2

I wanted to wrap-up the hdd tightly into such material:

enter image description here

However, it will completely block all areas (i remember that there could be some holes on hdd) and is it ok, if will be in complete non-ventilation and it can't get any air? (btw, it will be working 8 hours a day, with connected usb-line).

  • 2
    Lack of ventilation is not a vacuum. – grawity Sep 25 '18 at 13:56
  • 2
    What is your rational for doing this? There is probably a better, commercial product intended for your application. – acejavelin Sep 25 '18 at 13:58
  • @grawity yeap, sorry :) – T.Todua Sep 25 '18 at 14:26
  • @acejavelin you are right absolutely. Just at the moment of doing something, i didnt have time to purchase anything and wahtever was near me, i wanted to use that. However, you are right completely. – T.Todua Sep 25 '18 at 14:27
8

Two concerns with placing a mechanical hard disk in a completely air tight plastic enclosure:

  1. Heat. If your enclosure traps the heat generated by the drive it will fail much more rapidly. Most drives need to be kept below 80 degrees Fahrenheit (your specific drive will state its operating range).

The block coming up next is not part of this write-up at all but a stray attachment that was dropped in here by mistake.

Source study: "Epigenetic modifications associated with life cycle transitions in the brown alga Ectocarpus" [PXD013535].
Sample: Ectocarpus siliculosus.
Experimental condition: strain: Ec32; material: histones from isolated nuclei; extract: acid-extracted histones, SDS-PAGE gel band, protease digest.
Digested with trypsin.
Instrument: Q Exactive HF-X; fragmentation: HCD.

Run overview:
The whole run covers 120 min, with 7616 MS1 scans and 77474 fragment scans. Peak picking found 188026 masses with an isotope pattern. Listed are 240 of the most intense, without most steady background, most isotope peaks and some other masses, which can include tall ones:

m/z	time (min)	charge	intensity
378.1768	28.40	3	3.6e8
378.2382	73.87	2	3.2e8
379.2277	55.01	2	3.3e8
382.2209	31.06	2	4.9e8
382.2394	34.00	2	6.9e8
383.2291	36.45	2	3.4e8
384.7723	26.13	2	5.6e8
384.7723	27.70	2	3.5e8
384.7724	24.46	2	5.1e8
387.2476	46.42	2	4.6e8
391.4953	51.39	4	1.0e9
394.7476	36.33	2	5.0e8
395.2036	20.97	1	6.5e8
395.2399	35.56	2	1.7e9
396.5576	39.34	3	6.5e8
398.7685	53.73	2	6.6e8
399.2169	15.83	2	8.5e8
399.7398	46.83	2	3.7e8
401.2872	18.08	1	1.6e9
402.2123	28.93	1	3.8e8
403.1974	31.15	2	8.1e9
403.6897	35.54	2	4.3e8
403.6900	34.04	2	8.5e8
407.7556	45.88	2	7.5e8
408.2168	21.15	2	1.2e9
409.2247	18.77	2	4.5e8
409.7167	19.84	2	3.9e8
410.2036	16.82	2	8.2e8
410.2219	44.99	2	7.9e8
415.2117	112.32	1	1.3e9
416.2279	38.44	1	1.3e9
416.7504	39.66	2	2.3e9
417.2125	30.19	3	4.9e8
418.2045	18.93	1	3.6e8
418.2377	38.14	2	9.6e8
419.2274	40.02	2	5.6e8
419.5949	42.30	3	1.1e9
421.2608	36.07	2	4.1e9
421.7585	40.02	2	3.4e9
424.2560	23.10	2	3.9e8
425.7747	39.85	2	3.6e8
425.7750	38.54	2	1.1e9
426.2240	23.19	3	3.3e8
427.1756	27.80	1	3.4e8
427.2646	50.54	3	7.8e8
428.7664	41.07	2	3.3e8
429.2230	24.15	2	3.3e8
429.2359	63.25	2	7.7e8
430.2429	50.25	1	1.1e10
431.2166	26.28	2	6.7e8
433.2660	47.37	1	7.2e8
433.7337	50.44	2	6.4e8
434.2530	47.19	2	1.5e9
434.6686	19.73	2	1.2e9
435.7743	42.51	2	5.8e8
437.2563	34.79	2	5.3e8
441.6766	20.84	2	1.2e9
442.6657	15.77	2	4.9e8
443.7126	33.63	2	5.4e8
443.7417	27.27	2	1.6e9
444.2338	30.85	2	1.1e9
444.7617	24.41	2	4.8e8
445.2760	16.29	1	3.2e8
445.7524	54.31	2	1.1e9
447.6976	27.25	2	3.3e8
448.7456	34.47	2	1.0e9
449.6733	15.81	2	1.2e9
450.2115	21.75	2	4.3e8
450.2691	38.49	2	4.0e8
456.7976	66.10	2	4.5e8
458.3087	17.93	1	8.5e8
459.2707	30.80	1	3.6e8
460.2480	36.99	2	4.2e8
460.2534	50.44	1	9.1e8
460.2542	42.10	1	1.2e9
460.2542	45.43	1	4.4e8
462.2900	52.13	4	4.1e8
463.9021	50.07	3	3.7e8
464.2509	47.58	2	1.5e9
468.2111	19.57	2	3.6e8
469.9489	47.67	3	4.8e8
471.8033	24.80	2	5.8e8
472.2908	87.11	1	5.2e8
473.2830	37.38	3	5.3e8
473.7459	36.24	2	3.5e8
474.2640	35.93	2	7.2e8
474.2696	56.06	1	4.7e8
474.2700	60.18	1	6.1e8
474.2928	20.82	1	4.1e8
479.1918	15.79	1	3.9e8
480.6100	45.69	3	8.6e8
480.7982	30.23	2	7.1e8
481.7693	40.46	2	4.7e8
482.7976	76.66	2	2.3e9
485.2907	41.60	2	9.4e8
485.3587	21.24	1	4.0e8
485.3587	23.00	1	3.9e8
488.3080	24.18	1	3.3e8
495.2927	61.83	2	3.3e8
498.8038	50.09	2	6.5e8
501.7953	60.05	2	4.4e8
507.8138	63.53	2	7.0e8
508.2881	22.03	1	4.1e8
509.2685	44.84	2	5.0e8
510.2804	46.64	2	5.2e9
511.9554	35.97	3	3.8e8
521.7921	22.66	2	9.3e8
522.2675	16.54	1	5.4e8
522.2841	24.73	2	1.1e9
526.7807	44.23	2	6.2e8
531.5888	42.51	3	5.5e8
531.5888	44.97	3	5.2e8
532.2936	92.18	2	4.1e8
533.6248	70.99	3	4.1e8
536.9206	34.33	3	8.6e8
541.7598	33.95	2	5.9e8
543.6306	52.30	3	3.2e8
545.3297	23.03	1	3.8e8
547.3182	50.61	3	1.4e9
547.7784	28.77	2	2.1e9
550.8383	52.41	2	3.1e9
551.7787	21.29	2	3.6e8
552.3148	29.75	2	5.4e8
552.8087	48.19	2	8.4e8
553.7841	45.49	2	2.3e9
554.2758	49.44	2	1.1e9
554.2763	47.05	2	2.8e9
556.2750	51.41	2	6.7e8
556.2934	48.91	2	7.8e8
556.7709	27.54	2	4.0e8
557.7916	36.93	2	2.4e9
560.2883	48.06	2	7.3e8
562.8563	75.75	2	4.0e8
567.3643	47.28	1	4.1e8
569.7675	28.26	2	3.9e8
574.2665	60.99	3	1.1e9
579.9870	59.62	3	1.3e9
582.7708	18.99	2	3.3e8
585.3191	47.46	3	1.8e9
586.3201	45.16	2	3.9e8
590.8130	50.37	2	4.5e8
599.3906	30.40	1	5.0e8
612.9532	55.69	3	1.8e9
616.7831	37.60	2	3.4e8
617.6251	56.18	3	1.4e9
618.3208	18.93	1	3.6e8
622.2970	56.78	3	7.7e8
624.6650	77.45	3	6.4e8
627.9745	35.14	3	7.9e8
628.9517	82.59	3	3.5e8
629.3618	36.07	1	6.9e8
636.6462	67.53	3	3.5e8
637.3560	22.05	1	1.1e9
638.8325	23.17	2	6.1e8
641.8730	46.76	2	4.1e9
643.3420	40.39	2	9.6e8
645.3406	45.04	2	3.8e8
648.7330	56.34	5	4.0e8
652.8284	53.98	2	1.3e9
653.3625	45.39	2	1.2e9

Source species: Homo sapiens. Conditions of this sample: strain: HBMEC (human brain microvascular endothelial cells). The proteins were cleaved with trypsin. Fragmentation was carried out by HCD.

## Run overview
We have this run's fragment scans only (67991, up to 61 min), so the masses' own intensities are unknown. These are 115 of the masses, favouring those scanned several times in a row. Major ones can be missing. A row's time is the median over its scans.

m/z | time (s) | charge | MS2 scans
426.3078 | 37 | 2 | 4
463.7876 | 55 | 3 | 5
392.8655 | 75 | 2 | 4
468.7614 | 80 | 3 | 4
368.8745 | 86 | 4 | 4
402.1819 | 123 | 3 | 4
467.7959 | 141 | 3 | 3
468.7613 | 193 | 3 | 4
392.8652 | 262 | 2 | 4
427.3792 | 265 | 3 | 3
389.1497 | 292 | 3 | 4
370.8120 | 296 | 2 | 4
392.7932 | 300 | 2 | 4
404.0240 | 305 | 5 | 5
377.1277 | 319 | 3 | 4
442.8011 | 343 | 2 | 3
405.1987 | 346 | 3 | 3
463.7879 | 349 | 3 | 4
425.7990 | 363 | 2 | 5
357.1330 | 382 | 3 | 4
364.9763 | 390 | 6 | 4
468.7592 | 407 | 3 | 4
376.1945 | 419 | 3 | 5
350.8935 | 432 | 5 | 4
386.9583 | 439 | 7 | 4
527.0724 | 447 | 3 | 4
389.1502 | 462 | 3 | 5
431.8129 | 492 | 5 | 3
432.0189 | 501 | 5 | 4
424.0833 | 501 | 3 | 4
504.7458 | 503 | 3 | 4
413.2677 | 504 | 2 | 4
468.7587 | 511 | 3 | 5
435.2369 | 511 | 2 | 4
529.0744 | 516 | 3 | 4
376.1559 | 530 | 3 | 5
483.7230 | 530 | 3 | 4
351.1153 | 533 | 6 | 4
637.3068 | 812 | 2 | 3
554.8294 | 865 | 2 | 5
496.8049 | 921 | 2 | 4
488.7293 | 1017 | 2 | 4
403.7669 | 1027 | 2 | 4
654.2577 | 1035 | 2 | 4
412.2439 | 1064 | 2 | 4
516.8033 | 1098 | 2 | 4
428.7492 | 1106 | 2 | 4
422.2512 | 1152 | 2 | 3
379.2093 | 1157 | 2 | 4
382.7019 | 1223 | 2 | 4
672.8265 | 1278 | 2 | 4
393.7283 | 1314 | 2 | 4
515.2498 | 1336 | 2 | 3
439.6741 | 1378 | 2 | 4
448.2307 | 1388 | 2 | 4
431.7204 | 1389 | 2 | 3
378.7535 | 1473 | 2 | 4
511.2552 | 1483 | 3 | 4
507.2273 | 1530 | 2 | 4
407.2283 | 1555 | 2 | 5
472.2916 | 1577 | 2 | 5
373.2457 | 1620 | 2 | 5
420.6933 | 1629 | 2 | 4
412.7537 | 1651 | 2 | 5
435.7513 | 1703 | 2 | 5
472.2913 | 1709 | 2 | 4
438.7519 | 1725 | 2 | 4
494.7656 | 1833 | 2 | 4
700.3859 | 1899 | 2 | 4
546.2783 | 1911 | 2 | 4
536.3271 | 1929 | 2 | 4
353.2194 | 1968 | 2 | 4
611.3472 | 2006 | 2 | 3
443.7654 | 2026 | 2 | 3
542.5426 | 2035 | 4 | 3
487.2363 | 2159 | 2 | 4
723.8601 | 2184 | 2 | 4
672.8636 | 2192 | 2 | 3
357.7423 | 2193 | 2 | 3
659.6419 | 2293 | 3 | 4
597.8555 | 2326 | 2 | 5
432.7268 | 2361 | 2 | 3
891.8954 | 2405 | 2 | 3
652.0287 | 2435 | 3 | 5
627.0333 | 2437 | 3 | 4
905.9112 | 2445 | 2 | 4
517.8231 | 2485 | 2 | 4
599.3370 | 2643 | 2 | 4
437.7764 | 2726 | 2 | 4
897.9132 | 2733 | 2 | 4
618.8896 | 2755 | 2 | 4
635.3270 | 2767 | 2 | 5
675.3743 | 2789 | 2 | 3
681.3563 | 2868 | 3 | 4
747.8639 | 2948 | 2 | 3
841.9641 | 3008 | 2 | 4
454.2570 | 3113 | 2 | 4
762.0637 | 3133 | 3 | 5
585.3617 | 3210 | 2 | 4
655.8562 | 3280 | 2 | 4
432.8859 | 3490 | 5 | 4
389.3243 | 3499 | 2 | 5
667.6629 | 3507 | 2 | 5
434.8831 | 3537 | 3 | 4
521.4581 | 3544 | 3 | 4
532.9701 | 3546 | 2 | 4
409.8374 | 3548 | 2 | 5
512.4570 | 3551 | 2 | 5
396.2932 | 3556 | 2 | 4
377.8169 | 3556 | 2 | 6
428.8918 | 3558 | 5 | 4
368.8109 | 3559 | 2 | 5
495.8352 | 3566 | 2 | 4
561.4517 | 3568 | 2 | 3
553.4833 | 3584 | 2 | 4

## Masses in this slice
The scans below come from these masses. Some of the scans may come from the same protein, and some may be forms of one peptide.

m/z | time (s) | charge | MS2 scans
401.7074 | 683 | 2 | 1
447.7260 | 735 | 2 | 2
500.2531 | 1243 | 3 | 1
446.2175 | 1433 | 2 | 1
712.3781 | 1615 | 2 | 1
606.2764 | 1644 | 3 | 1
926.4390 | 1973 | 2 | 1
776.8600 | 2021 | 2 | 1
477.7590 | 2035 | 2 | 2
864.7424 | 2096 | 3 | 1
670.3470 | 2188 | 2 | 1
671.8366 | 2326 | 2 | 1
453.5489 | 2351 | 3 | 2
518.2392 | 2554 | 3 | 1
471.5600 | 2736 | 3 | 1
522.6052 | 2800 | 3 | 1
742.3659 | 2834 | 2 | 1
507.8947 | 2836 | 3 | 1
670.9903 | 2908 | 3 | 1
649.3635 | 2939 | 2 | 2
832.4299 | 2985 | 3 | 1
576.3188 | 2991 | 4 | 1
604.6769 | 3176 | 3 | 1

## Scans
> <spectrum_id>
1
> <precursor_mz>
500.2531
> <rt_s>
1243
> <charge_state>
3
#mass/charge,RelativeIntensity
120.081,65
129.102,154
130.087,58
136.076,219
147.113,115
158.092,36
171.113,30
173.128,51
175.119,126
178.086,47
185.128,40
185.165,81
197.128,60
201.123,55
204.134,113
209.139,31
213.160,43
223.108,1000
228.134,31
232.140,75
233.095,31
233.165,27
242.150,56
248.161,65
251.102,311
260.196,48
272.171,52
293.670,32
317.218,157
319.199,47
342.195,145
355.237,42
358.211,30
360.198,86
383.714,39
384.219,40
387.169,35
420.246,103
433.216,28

2. Air pressure. Mechanical drives have a small hole in their case that allows the drive's internal air pressure to adjust to changes in the surrounding environment's air pressure. Depending on how how rigid your enclosure is, how tightly it is sealed and how much or little air it has in it, this function could be impeded. As a consequence your drive could experience head crashes due to improper internal air pressure.
  • 1
    Air pressure is not an issue as long as the outer container is not rigid. The outer container will simply deform until inner and outer pressures reach an equilibrium. (Side note: don't put this underwater. Water pressure rises a lot faster than air.) – Bob Sep 25 '18 at 15:01
  • 1
    @Bob Edited to account for rigidity. Thanks. – Twisty Impersonator Sep 25 '18 at 15:04
2

Static electricity is another concern. I can't tell from the picture if the hard drive has an enclosure or just brown tape (bad screen on my part). If you just put an HD with exposed electronics into a bag that isn't explicitly non-static, then static will build up from vibrations. A spark in the wrong place can abruptly render the HD unusable, so ensure you have nightly offsite backups.

  • wow, nice catch. – T.Todua Sep 25 '18 at 17:29

Your Answer

By clicking “Post Your Answer”, you agree to our terms of service, privacy policy and cookie policy

Not the answer you're looking for? Browse other questions tagged or ask your own question.